Reid Carpenter has dedicated his life to Pittsburgh and the social, economic and spiritual welfare of its people. His focus has been on reconciliation, empowerment and mobilization of resources to serve the poor, youth and their families and entire communities. After coming to Pittsburgh in 1962, Mr. Carpenter discovered a need for resources and leadership in the community, leading him to become the founding President of the Pittsburgh Leadership Foundation in 1978. During his 20-year tenure as President, he raised 35 million dollars and created 40 organizations and ministries who are today serving neighborhoods throughout metropolitan Pittsburgh.
As the President of the Pittsburgh Leadership Foundation, Mr. Carpenter has effectively optimized the use of financial and human resources to address issues such as substance abuse and addiction among adults and youth, homelessness, poverty, hunger, juvenile crime, school dropout, truancy, racial discrimination, needs of the elderly, and health care for the poor.
Mr. Carpenter's unique attributes of caring, loving, nurturing, compassion and empowerment have been a contributing factor in community mobilization and the creation of many neighborhood organizations as well as city-wide coalitions and partnerships that have sustained their advocacy and indigenous leadership roles. Some of the 40 organizations and projects that Mr. Carpenter has envisioned, initiated and organized include: the local branch of the national organization, Communities in Schools, which seeks to reverse the downward spiral of teenage dropouts; the St. Francis Adolescent Treatment Program, a hospital-based facility for chemically dependent youth; the Pittsburgh Youth Network, a collaboration of full-time youth ministers working together on recruitment, training, service, and evangelization; Cross-Trainers, an effort to recruit and train college-aged persons to work in inner-city churches during the summer to focus on helping youngsters in the community; Circle C Group Homes, six community-based homes for adjudicated young people that are assigned by the courts; the Anti-Racism Institute, a project to educate and train teams of people who will help organizations develop anti-racist attitudes and practices; Houses of Worship, an effort to connect all the churches in North America on the Internet, and to provide resources to allow church leaders help more people in need; and the Council of Leadership Foundations, an association of practicing leadership foundations whose task is accreditation, facilitation, training and resource development.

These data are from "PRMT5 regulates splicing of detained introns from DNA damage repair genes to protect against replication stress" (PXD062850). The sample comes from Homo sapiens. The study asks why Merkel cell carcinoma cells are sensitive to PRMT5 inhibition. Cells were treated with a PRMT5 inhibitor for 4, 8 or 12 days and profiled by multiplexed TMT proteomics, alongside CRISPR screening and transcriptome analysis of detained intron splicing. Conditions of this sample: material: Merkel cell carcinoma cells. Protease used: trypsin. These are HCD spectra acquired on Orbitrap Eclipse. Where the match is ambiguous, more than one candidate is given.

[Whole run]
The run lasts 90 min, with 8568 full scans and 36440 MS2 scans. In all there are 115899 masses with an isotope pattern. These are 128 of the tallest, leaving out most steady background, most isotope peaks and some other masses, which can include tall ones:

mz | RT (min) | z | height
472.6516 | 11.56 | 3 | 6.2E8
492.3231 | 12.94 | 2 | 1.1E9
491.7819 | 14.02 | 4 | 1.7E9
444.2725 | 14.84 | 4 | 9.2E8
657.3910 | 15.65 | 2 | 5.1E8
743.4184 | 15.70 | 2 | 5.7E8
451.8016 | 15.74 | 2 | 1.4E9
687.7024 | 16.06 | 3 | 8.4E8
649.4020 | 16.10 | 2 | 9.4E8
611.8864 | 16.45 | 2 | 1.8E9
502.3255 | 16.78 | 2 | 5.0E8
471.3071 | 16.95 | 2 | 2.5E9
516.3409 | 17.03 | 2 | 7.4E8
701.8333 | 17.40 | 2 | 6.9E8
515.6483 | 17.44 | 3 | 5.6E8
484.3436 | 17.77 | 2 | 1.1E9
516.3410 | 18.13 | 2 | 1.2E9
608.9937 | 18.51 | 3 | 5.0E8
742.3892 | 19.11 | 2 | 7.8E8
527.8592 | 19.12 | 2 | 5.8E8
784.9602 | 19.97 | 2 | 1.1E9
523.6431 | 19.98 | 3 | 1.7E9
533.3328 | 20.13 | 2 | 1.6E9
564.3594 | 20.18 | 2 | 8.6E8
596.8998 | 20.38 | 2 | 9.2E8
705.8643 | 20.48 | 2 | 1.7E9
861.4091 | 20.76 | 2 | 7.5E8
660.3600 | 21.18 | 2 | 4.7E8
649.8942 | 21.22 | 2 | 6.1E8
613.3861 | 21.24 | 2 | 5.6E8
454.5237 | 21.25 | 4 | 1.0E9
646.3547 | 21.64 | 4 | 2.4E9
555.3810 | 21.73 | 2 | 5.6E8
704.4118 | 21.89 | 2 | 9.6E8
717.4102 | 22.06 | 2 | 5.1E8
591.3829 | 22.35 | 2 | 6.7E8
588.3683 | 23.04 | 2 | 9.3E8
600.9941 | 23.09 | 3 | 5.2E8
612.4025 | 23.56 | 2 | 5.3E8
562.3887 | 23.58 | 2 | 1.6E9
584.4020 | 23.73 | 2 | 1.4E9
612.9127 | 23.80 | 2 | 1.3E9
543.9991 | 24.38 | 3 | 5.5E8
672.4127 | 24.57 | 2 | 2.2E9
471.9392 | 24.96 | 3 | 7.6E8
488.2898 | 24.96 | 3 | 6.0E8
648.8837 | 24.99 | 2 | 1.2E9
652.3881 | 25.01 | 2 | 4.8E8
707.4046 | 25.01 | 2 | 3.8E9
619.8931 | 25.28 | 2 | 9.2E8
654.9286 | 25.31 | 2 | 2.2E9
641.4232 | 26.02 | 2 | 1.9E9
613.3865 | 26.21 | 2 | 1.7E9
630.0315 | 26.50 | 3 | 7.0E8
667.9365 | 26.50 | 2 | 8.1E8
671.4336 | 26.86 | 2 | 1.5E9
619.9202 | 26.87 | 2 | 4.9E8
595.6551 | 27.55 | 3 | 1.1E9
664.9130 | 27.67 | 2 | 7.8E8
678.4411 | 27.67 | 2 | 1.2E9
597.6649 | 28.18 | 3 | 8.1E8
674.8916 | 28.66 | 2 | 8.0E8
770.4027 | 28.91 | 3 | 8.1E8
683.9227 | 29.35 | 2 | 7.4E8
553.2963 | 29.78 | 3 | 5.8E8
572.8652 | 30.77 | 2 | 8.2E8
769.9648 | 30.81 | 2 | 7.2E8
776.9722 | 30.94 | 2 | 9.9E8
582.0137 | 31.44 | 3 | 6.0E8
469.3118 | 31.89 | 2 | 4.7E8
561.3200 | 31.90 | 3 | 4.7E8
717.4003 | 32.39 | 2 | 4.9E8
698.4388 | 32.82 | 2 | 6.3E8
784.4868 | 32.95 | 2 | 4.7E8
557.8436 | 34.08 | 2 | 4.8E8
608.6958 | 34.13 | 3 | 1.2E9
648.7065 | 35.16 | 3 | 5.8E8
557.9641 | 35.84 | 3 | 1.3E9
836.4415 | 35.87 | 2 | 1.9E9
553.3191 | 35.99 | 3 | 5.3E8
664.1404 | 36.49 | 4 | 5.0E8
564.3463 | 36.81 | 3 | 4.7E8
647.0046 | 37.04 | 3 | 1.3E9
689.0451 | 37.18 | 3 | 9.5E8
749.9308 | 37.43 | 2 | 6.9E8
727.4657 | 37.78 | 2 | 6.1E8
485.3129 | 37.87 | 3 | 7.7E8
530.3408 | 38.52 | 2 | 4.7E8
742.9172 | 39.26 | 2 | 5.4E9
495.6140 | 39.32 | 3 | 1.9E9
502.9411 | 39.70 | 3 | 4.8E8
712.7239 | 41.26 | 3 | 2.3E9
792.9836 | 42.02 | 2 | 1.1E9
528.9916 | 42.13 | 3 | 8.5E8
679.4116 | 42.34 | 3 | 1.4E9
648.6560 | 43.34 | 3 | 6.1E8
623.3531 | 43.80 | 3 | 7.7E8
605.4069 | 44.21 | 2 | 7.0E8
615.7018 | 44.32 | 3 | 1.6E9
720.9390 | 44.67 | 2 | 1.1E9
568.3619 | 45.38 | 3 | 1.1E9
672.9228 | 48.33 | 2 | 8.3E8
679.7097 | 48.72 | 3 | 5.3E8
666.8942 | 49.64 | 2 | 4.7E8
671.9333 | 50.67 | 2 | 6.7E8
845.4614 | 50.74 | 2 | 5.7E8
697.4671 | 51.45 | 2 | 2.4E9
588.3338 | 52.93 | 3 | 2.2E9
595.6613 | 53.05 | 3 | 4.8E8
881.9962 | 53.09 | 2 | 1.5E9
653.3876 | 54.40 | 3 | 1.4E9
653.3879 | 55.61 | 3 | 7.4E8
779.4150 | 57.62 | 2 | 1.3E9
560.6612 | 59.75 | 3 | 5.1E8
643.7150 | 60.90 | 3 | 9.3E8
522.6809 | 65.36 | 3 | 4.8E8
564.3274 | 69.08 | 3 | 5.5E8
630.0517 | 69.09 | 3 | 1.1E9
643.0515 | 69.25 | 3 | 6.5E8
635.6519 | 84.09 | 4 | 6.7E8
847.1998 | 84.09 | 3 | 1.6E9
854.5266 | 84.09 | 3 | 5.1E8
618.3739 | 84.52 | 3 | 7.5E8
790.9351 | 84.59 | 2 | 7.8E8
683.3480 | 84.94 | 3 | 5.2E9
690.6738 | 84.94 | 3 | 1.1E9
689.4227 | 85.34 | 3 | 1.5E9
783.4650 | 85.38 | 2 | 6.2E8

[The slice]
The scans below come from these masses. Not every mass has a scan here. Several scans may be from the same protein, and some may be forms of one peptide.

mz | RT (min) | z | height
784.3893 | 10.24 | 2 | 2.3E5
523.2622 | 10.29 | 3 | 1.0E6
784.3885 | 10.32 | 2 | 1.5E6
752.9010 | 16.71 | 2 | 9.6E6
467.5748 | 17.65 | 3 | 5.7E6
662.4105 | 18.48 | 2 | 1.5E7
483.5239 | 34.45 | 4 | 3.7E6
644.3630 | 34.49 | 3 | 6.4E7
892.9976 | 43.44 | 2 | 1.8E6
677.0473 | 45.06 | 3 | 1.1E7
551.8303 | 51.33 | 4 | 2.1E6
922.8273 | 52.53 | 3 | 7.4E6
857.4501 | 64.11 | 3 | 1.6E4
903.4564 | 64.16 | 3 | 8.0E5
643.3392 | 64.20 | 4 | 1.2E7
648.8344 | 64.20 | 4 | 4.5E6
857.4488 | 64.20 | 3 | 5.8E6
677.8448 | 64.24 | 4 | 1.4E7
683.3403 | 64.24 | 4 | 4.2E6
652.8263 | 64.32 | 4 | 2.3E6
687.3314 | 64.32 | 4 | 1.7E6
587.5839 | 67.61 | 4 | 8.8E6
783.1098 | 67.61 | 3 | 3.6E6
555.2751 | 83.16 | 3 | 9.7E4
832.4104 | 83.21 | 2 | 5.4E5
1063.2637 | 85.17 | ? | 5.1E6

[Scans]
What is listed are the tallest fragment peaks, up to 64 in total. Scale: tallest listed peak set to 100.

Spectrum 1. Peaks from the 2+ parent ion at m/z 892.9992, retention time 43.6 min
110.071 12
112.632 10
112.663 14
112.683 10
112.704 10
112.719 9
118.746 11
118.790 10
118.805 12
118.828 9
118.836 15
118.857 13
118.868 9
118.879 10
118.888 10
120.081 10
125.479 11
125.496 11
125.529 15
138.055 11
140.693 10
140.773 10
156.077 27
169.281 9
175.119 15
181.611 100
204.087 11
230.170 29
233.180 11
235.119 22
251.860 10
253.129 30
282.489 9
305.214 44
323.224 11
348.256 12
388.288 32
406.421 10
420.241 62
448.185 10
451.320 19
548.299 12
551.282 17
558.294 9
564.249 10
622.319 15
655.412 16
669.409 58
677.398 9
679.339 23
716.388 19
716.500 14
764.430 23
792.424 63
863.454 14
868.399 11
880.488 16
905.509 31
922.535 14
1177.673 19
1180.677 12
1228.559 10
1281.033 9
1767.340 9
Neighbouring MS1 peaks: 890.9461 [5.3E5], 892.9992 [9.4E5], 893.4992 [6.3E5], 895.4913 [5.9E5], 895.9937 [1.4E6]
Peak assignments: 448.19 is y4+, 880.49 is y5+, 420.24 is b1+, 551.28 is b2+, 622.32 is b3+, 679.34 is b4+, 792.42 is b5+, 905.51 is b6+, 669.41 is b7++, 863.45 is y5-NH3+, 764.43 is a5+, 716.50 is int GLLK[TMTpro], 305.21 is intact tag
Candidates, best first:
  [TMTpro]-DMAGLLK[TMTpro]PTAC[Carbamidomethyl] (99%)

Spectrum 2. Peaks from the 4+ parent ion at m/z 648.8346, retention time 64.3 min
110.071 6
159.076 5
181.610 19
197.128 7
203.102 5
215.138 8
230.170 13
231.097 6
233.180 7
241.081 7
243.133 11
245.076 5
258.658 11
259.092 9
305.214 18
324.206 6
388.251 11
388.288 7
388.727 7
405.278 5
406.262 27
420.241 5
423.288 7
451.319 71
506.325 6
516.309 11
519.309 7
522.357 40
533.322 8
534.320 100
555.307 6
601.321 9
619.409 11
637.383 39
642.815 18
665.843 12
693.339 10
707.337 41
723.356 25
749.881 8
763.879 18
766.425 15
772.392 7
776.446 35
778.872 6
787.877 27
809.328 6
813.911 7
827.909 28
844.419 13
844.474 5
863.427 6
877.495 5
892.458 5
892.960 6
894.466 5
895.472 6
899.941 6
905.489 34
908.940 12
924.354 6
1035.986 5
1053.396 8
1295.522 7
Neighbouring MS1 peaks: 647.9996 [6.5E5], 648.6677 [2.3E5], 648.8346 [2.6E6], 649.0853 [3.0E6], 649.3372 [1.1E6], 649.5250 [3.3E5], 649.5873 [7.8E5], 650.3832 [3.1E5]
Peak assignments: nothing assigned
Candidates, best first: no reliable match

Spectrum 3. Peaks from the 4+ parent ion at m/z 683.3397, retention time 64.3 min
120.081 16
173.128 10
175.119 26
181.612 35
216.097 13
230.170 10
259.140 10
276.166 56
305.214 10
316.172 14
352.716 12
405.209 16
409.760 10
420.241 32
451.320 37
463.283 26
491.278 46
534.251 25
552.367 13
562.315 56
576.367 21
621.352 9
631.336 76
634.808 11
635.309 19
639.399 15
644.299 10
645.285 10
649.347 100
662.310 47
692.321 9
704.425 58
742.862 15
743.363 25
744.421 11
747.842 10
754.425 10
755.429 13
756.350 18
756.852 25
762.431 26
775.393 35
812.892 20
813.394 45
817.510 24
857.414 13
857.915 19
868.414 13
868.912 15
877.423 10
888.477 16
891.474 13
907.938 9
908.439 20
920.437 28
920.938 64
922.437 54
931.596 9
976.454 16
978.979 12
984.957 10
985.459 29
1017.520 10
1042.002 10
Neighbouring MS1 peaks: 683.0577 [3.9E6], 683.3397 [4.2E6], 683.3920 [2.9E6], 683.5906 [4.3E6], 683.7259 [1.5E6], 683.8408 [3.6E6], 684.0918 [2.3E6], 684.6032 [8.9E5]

The ministry areas in which the Pittsburgh Leadership Foundation has invested financial and spiritual capital have not only become empowered, independent and self-sustaining communities that have ensured neighborhood revitalization and connectedness-but they have continued to receive Mr. Carpenter's volunteer time as a board member, advisor, counselor, and advocate.
The result of the formation of these groups has been the creation of a spirit of cooperation, collaboration, and community that has connected the disenfranchised and disconnected with the sources of power and resources to move entire communities into the social, economic, and spiritual fabric of Pittsburgh.